As I ate my first day of full three meals and snacks, though, another question (besides "How am I already hungry?") entered my mind: Why do I eat?
First, I eat because I'm hungry. Some days during summer, my stomach doesn't fully wake up and demand food until 10:30 or 11. So I eat later. (Brunch, anyone?)
This particular morning, though, I woke up starving and nothing but a huge sundae (thanks to my banana ice cream obsession) would do. I don't count calories, but I do know that my smoothie bowls never leave me hungry - though that won't stop me from taking another bite of granola and sunbutter as I put my smoothie toppings away!
This hunger - stomach pangs that demand a food sacrifice - and the biological processes that cause it is only one reason why I open the fridge. I also eat because I need fuel.
I wish I was one of those people who could "eat intuitively." They don't follow the clock, eat when hungry and not when bored, and comfortably fill their stomachs instead of eating to clean the plate. But, I can't. First because, as a college student during the school year, classes require me to eat or pack food before a certain time. My stomach may not think it's lunch time, but my schedule does!
Second, as a person who loses weight easily and exercises regularly, I can't always follow my hunger cues. Some days, I'm not truly hungry until dinner - but I still eat some nutrient-dense food to kick start my metabolism and power me through my customary afternoon workout.
I learned the hard way last year that sometimes a body can't be trusted to provide hunger cues. I hate eating when I'm not hungry, but sometimes it's necessary. My favorite non-hungry meals often involve broiled veggies, coconut yogurt and granola, or handfuls of mixed greens with leftover protein from the fridge (meatloaf, salmon, chicken, you name it!). And, oddly enough, I've found that fueling my body will often fuel my appetite as well - a win/win in my mind!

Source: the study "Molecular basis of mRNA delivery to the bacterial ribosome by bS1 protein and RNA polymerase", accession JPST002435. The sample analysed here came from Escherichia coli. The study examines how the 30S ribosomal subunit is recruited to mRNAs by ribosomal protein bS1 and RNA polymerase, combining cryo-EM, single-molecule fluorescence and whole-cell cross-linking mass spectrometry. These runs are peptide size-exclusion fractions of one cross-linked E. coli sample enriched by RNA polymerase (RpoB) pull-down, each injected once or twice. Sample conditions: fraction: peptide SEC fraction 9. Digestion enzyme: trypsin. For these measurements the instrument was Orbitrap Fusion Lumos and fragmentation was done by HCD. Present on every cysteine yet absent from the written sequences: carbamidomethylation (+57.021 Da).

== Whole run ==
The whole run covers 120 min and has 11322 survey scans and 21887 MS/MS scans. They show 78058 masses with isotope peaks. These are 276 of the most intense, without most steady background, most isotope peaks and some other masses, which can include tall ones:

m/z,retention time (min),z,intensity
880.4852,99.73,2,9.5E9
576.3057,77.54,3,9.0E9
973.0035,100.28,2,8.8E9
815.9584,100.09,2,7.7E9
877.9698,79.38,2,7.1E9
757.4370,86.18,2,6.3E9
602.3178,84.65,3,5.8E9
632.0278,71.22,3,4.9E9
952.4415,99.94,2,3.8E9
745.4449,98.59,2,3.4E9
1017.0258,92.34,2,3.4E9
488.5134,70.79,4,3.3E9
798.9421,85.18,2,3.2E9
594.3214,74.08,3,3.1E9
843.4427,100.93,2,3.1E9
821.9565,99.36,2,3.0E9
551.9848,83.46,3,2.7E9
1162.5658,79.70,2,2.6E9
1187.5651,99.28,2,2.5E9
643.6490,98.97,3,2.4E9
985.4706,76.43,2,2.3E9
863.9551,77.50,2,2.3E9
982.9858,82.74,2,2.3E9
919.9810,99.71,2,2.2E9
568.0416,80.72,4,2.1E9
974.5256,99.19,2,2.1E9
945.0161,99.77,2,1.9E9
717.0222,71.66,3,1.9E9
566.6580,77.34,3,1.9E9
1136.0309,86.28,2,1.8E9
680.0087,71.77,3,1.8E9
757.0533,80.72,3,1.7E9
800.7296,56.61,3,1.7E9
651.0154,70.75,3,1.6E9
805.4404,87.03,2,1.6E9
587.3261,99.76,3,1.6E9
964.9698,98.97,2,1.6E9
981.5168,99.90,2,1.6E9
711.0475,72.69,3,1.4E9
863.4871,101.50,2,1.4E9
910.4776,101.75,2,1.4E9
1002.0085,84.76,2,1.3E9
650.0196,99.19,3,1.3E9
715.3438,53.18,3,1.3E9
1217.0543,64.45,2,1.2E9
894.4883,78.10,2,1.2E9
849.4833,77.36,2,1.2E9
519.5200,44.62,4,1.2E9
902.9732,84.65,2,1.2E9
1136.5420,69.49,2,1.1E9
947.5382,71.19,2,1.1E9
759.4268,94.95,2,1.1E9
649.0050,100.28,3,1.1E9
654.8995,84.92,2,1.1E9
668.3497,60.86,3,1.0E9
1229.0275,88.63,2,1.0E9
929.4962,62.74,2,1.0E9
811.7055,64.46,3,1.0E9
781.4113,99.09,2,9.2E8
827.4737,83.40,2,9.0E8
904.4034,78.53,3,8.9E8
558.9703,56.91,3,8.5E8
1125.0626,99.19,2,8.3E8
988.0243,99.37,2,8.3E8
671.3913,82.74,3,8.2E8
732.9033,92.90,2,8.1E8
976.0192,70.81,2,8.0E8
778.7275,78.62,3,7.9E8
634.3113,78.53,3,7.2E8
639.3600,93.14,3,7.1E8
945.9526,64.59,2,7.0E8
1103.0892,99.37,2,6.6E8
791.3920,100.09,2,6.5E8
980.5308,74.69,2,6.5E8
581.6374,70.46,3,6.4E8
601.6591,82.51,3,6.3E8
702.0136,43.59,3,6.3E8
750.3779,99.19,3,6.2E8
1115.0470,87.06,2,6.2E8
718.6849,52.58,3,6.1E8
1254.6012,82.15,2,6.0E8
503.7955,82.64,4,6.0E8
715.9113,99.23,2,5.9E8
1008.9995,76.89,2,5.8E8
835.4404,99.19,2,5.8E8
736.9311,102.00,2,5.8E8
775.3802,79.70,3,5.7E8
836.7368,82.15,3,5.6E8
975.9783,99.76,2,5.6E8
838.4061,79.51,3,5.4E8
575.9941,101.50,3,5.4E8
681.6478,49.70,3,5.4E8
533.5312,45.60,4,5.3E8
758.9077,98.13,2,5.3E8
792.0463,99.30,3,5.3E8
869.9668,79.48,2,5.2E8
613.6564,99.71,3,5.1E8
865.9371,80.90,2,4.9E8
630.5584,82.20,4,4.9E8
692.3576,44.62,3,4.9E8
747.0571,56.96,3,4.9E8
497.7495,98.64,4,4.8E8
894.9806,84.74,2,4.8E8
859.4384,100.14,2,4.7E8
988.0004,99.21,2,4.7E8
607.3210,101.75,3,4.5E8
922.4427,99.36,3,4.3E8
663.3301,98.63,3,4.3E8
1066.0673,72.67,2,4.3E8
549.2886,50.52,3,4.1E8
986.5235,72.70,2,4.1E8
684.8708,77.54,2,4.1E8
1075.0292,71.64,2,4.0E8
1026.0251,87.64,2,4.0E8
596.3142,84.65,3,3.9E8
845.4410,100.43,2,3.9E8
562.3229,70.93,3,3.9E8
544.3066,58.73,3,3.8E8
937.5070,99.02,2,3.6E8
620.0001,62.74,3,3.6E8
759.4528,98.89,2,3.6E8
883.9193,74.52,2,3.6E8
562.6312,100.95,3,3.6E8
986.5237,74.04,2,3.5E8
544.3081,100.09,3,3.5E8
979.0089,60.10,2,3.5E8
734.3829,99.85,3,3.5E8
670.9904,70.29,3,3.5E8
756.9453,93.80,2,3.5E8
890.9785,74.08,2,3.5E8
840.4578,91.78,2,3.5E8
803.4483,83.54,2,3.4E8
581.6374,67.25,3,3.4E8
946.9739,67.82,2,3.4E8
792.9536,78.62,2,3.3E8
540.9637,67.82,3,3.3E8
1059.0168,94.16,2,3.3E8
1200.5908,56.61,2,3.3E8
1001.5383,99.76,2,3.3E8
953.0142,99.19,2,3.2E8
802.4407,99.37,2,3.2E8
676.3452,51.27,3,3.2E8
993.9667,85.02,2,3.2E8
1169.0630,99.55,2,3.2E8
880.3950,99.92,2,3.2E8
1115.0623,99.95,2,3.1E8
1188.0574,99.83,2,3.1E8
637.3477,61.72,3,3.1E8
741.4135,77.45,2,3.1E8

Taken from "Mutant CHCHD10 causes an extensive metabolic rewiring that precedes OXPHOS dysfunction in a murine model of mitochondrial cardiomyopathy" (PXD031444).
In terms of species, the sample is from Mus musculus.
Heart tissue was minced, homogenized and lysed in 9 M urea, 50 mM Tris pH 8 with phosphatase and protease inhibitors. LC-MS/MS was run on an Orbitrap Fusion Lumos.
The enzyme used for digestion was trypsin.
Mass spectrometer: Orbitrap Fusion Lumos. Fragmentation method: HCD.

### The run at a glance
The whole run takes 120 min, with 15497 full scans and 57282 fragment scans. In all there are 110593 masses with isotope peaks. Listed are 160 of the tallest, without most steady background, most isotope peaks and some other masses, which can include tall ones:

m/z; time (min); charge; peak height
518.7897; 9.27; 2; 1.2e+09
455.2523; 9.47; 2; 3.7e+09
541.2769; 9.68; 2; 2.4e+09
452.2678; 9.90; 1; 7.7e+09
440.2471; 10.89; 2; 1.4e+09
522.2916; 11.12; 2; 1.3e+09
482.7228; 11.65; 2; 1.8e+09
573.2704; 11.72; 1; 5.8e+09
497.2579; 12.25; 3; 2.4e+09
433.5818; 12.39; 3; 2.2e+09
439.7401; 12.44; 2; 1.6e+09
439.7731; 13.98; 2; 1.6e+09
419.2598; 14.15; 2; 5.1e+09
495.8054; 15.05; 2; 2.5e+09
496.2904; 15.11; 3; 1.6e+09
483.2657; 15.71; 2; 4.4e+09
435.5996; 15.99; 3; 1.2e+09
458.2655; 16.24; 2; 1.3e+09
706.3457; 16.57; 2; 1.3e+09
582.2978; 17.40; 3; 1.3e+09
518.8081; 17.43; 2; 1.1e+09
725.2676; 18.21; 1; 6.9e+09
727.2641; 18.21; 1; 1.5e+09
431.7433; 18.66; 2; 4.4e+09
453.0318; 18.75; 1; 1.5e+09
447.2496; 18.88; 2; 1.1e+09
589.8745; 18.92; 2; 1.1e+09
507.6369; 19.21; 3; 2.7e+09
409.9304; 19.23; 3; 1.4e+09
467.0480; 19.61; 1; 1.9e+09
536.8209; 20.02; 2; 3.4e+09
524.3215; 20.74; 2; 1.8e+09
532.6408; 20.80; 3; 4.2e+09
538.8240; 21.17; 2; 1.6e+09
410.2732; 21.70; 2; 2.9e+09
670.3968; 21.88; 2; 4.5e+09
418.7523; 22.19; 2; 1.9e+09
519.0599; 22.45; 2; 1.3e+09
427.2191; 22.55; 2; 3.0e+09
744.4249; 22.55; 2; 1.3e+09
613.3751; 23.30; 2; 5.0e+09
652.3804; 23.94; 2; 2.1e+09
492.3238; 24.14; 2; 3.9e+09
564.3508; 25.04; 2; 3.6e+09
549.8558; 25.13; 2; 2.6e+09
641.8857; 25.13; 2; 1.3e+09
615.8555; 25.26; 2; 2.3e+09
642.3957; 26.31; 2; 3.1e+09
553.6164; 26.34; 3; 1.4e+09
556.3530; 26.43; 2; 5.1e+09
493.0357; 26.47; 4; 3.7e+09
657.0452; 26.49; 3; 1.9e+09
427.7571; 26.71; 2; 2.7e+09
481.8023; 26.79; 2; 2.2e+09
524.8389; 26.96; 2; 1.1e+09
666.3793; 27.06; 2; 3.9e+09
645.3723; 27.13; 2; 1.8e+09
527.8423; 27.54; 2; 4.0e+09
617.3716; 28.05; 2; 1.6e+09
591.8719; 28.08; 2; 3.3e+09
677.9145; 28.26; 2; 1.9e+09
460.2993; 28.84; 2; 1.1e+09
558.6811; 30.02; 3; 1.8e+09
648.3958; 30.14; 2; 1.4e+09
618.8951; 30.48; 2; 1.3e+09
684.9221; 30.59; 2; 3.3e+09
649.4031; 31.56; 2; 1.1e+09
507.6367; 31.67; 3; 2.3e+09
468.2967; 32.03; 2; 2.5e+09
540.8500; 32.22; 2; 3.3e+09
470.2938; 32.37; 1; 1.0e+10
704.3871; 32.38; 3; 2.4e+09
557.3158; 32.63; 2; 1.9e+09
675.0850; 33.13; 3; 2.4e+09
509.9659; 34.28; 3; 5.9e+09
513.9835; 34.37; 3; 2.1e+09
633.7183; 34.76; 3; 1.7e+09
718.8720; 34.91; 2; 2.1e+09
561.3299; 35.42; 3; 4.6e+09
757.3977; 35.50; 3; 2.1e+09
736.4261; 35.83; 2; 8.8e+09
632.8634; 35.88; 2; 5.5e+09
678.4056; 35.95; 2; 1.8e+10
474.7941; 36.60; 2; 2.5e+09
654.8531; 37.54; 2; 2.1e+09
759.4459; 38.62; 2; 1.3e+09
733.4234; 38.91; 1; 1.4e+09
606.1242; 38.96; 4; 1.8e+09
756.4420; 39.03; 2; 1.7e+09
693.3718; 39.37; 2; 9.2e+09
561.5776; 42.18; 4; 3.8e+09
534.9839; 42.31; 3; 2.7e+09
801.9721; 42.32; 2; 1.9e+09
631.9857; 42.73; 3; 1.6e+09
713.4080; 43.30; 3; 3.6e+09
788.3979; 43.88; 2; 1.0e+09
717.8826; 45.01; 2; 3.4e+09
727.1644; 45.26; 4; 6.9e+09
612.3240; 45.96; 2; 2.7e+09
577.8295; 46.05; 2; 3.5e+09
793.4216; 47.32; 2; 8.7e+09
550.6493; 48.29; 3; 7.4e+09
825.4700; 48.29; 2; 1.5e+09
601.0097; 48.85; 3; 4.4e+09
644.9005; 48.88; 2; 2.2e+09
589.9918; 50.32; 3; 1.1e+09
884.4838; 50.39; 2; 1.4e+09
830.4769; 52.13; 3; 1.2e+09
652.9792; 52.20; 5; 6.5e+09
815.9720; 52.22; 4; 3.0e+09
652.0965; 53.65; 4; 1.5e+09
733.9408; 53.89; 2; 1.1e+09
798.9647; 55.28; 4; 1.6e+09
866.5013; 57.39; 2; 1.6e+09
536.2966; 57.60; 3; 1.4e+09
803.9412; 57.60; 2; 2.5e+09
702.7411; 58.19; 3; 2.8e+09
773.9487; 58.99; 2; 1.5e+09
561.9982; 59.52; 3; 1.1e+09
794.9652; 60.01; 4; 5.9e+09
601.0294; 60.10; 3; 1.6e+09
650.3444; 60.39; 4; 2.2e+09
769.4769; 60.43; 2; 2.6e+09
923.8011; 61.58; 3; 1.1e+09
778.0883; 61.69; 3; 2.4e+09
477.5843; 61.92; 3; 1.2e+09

And, sometimes, I just eat because I want to eat, dang it! On this particular day, I woke up craving a taco salad for dinner - complete with homemade guac, freshly squeezed lemon and a crispy potapas tortilla with daiya cheese on the side. So, even though it's not one of my typical dishes, that's what I (happily) devoured.
Much of today's dietary advice vilifies emotional eating. Pull up a health magazine online or the latest issue of Cosmopolitan from the grocery checkout, and they will undoubtedly contain at least one article on how to lower one's appetite, squash cravings, and stop snacking.
Sure, I can understand the value of such tips to a point. If you eat a pint of ice cream every night and feel badly because of it every morning, that's probably a dietary habit to adjust. At the same time, though, food should also be enjoyed for both its nutritional content and its taste. Moreover, I'm always thankful to be able to fulfill a craving - whether in the form of a "healthified" taco salad filled with veggies or an all-out treat of birthday cake - while others around the world scrounge for any food at all.
I like to think that, as messed up as my body is at times, it still has its reasons. So, when I ended up whipping up my first batch cookies in months and chomping on more than a few (with cashew butter, banana slices, and yogurt on the side), I figure my body didn't get all the fuel it needed that day.
Or maybe it was my soul that didn't. Because, sometimes, I eat because it tastes too good to not have a second bite. Because it's summer time and I have free time (and recipes) to kill. Because I know I'll savor the memory of jamming to Maroon 5 in my PJ's with cookie dough sticking to my fingers more than regret whatever extra calories I enjoyed that night.
If What I Ate Wednesday posts have taught me anything, it's that every person's diet is different. Some bloggers may look at my Instagram and think I eat too little, while others may say too much. Even one individual's diet doesn't perpetually stay the same. Some days I eat cookies; other times, it's all about the fruit, veggies and avocado.
What stays constant between all of us, however, is the why. Hopefully, we eat for hunger. For fuel. For cravings and for memories.
People say that life is too short for bad food. I say? Amen. Is dinner ready yet?
*Also found at RunningwithSpoon's link love!*
Why do you commonly find yourself eating? Do you ever have to eat when you're not hungry? Comment below!